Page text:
Capital Region 2010 census population totals

The Census Bureau released 2010 populations totals for places in New York State Thursday afternoon.

The population of the Capital Region's four core counties was up more than five percent since the last census in 2000, which made this area an outlier for upstate. Breakouts for the individual local counties are above (breakouts for all the cities and towns in the Capital Region are after the jump).

New York State's population was up about two percent, as was New York City's population. Officials there are already arguing there was an undercount.

Breakouts for Capital Region cities and towns -- as well as a few notes -- after the jump.

Capital Region 2010 city and town populations

Cities or towns with growth higher than 2x the statewide percentage are marked in green. Those that lost population are marked with red.

A few notes

+ The big upstate cities outside the Capital Region saw declines. Buffalo was down more than 10 percent. Rochester down 4 percent. Syracuse down 1.5 percent. Niagara Falls, which Businessweek recently described as "one of America's most infamous victims of urban decay, hollowed out by four decades of job loss, mafia infiltration, political corruption, and failed get-fixed-quick schemes," was down almost 10 percent. [Census Bureau]

+ One possible reason for the Capital Region's growth, compared to the rest of upstate: the growing tech industry. [Daily Gazette]

+ The big local winner (if that's the word) was Saratoga County -- up about 9.5 percent over the last decade. It had a bunch of towns with big percentage gains, led by Wilton's 29 percent increase (fifth biggest in the state). [Saratogian]

+ Despite all the growth in Saratoga County, Saratoga Springs was up only about 1.5 percent.

+ Schenectady's population was up almost 7 percent. Its school district has apparently seen an influx of kids in recent years, so that's not necessarily surprising.

+ Troy is back over the 50,000 mark. It was just under that line in the 2000 census, and had been pegged at 54,269 in 1990. 2000 was the first time the city's population had been under 50,000 since the 1800s. (The Census Bureau's 2009 estimate had Troy at 47,748.) [Troy Record]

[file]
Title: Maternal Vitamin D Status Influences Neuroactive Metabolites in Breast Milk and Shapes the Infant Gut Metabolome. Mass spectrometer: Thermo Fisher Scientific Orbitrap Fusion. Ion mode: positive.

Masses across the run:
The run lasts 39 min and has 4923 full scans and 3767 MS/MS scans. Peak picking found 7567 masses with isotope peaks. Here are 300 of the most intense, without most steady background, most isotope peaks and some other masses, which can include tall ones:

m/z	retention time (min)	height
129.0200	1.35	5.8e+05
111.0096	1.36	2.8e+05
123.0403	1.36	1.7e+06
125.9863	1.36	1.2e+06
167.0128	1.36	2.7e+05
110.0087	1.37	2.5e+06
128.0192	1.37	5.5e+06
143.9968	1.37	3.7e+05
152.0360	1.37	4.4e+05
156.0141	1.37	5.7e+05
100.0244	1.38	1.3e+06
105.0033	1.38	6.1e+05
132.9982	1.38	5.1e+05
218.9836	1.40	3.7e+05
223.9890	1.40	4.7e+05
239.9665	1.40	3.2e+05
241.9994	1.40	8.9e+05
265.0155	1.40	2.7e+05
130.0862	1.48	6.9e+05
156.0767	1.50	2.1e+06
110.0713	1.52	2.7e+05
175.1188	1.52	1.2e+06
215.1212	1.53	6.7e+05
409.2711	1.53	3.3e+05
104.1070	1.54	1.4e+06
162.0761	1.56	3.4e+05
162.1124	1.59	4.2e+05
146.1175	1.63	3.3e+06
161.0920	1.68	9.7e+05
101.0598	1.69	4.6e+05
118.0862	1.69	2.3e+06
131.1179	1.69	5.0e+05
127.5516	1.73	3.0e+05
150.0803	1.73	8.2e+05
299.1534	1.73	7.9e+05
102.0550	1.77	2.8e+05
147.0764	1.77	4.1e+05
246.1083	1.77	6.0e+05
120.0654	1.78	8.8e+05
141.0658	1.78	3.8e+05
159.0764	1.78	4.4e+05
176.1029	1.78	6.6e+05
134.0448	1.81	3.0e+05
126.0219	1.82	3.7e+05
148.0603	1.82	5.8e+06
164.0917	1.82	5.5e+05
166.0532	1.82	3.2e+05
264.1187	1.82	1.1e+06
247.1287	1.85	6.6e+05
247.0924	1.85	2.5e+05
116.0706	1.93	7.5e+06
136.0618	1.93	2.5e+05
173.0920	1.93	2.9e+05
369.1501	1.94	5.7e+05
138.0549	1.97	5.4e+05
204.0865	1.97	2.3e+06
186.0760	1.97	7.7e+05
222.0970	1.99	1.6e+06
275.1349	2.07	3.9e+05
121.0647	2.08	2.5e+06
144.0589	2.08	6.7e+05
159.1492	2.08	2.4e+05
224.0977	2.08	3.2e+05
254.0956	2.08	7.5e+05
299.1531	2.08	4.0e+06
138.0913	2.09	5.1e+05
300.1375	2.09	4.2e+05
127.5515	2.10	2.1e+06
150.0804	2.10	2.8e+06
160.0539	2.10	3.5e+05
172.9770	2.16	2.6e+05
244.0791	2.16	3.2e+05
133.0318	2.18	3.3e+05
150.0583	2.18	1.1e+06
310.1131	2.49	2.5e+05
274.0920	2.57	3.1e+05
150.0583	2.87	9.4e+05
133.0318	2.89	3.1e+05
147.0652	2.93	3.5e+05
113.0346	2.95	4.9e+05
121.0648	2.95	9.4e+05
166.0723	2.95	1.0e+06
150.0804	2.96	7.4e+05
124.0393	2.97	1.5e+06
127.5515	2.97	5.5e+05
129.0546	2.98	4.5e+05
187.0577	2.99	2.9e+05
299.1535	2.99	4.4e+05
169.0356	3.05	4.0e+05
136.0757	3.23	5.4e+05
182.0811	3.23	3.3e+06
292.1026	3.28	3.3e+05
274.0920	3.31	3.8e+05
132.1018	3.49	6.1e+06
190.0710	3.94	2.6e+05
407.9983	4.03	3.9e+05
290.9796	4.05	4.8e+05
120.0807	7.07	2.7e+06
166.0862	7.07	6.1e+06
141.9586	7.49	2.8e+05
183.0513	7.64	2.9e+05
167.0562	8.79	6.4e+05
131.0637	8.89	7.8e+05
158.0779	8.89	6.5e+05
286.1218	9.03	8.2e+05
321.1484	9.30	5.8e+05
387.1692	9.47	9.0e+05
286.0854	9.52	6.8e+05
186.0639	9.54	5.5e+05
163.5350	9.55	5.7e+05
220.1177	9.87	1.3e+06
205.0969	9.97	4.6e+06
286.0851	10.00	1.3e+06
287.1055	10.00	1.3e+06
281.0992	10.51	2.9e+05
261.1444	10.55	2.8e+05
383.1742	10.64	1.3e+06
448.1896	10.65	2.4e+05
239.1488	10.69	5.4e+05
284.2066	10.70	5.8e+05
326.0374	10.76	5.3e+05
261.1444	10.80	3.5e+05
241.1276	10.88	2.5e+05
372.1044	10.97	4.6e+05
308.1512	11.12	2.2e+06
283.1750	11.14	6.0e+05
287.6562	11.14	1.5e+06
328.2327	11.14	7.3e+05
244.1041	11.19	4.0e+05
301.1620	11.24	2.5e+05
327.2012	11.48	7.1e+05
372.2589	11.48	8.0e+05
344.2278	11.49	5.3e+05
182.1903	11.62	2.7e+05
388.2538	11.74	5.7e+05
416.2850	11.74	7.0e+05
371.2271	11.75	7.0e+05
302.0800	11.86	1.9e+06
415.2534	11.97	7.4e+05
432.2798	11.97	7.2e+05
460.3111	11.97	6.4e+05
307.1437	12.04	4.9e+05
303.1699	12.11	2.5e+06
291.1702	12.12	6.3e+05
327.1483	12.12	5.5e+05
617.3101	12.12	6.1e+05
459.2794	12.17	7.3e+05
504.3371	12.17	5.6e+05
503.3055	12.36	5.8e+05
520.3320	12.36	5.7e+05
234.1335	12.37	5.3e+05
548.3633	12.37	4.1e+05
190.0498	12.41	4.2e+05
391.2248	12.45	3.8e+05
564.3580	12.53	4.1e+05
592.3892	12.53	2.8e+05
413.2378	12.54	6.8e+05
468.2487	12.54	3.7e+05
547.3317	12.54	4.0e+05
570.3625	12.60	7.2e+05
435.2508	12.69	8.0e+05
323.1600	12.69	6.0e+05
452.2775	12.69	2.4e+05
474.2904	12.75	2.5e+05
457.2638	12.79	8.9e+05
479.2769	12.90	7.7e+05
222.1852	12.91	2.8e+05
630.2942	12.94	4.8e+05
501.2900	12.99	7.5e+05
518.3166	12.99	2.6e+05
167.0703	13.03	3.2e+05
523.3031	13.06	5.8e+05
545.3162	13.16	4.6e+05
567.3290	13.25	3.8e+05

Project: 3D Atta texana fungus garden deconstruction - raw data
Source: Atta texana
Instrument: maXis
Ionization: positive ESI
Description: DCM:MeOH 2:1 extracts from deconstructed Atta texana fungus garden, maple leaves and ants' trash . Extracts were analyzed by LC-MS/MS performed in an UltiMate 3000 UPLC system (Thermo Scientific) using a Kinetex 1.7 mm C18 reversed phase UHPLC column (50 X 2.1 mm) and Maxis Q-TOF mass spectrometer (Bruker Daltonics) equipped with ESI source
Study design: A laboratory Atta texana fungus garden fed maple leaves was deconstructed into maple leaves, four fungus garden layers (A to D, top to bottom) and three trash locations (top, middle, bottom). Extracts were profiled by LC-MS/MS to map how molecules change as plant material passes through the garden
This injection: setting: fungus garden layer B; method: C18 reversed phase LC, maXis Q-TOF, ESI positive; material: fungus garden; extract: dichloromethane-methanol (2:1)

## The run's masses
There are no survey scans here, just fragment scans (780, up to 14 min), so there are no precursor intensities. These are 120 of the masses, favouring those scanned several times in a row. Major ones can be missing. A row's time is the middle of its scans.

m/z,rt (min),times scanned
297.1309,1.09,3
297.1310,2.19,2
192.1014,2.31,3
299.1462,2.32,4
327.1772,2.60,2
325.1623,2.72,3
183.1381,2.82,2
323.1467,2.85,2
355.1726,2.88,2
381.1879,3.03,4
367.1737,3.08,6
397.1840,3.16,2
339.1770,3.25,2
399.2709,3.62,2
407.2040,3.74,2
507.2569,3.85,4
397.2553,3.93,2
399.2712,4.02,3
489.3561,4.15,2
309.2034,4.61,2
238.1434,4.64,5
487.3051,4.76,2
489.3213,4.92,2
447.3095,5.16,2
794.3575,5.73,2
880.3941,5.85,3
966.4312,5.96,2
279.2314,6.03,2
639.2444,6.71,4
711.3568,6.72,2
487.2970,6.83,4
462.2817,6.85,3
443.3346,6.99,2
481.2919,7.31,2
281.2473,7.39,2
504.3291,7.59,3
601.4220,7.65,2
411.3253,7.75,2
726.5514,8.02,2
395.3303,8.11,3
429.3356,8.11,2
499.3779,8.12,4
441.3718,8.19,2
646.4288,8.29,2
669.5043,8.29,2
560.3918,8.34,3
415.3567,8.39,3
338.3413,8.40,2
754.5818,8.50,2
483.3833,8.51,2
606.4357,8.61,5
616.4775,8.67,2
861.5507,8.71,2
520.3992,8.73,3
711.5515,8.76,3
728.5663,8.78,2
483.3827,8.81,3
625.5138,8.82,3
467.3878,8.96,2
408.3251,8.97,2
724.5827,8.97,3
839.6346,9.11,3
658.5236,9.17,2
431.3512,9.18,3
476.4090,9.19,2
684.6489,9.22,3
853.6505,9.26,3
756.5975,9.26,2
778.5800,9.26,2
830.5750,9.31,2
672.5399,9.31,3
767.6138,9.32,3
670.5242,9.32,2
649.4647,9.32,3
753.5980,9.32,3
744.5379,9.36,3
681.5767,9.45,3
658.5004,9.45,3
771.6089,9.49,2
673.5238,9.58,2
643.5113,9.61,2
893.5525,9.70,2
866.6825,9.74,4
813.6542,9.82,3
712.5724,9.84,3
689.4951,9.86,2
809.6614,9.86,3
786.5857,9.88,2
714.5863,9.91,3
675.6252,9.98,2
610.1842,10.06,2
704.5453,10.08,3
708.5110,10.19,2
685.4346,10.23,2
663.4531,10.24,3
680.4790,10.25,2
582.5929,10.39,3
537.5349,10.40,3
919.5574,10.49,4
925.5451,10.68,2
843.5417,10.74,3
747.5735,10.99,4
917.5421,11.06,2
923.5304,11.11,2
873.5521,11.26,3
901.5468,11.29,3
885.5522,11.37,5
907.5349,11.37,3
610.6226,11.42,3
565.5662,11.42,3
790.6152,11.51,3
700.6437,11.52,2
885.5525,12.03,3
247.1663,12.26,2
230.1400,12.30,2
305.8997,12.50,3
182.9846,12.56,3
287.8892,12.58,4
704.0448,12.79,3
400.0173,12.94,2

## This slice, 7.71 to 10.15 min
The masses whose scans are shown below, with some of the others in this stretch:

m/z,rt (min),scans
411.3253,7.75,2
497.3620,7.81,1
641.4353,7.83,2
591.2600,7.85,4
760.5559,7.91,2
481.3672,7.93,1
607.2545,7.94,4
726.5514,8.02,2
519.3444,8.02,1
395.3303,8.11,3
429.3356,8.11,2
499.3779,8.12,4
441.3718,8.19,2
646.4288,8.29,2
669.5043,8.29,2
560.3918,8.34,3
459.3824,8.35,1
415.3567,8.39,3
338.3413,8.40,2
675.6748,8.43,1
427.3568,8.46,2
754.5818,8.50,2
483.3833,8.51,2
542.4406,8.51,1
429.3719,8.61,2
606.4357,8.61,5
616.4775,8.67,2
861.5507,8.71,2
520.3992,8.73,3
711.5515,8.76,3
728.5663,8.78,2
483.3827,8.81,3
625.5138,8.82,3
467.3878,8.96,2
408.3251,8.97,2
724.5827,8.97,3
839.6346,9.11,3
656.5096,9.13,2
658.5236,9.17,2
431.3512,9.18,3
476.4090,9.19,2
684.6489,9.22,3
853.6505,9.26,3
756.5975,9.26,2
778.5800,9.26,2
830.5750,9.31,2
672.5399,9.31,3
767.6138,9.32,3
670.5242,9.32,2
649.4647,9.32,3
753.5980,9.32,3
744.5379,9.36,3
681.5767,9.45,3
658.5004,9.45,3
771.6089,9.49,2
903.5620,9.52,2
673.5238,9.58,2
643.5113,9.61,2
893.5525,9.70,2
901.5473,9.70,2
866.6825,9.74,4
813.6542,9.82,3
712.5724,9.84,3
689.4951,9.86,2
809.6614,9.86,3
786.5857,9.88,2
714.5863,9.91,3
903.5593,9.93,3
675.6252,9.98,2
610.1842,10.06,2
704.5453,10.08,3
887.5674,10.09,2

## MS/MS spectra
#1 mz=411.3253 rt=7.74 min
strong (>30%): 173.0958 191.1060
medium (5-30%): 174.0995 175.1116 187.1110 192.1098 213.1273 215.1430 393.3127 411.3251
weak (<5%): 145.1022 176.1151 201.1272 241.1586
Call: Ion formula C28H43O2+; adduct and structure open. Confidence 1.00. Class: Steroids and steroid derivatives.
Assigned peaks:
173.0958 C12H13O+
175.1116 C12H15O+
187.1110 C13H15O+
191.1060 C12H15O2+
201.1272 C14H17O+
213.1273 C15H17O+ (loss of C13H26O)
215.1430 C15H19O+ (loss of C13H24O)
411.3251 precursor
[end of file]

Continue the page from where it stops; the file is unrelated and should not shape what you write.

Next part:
+ The City of Rensselaer registered a 21 percent increase. How about that.

+ The City of Albany: up a little more than 2 percent to 97,856. It's the sixth biggest city in the state.

+ The biggest local populations declines: by total - Coeymans (-733); by percent - Edinburg (-12.3).

+ We wonder how much some of the changes that show up in these numbers are actual population swings -- or just an effect of better/worse counting.

+ As had been expected, it looks like New York State will be losing two House seats -- and it looks like they'll come from... downstate.

+ Here's an excellent interactive map put together by NYT.

Census Bureau interactive map


Total US population grew by 9.7 percent.
2.1 percent increase for New York state is rather small.

@Lu: The sights for New York are so low, anything less than disaster is good news.

The death of Western NY is a testament to the complete breakdown of the old economic system that made NY the "Empire State". Sad.

With baby boomers are getting older and less employable, the population might even start dropping dramatically by 2020.

Yup. Some folks in the Northeast are migrating to other states, particularly to the south and west. But these parts of the country have ongoing issues with availability of water and have started to ration water use. What happens when Florida, California, Texas, and Nevada start running out of potable water as their population increases? Well, I guess there's always Lone Star Beer and Sierra Nevada Pale Ale....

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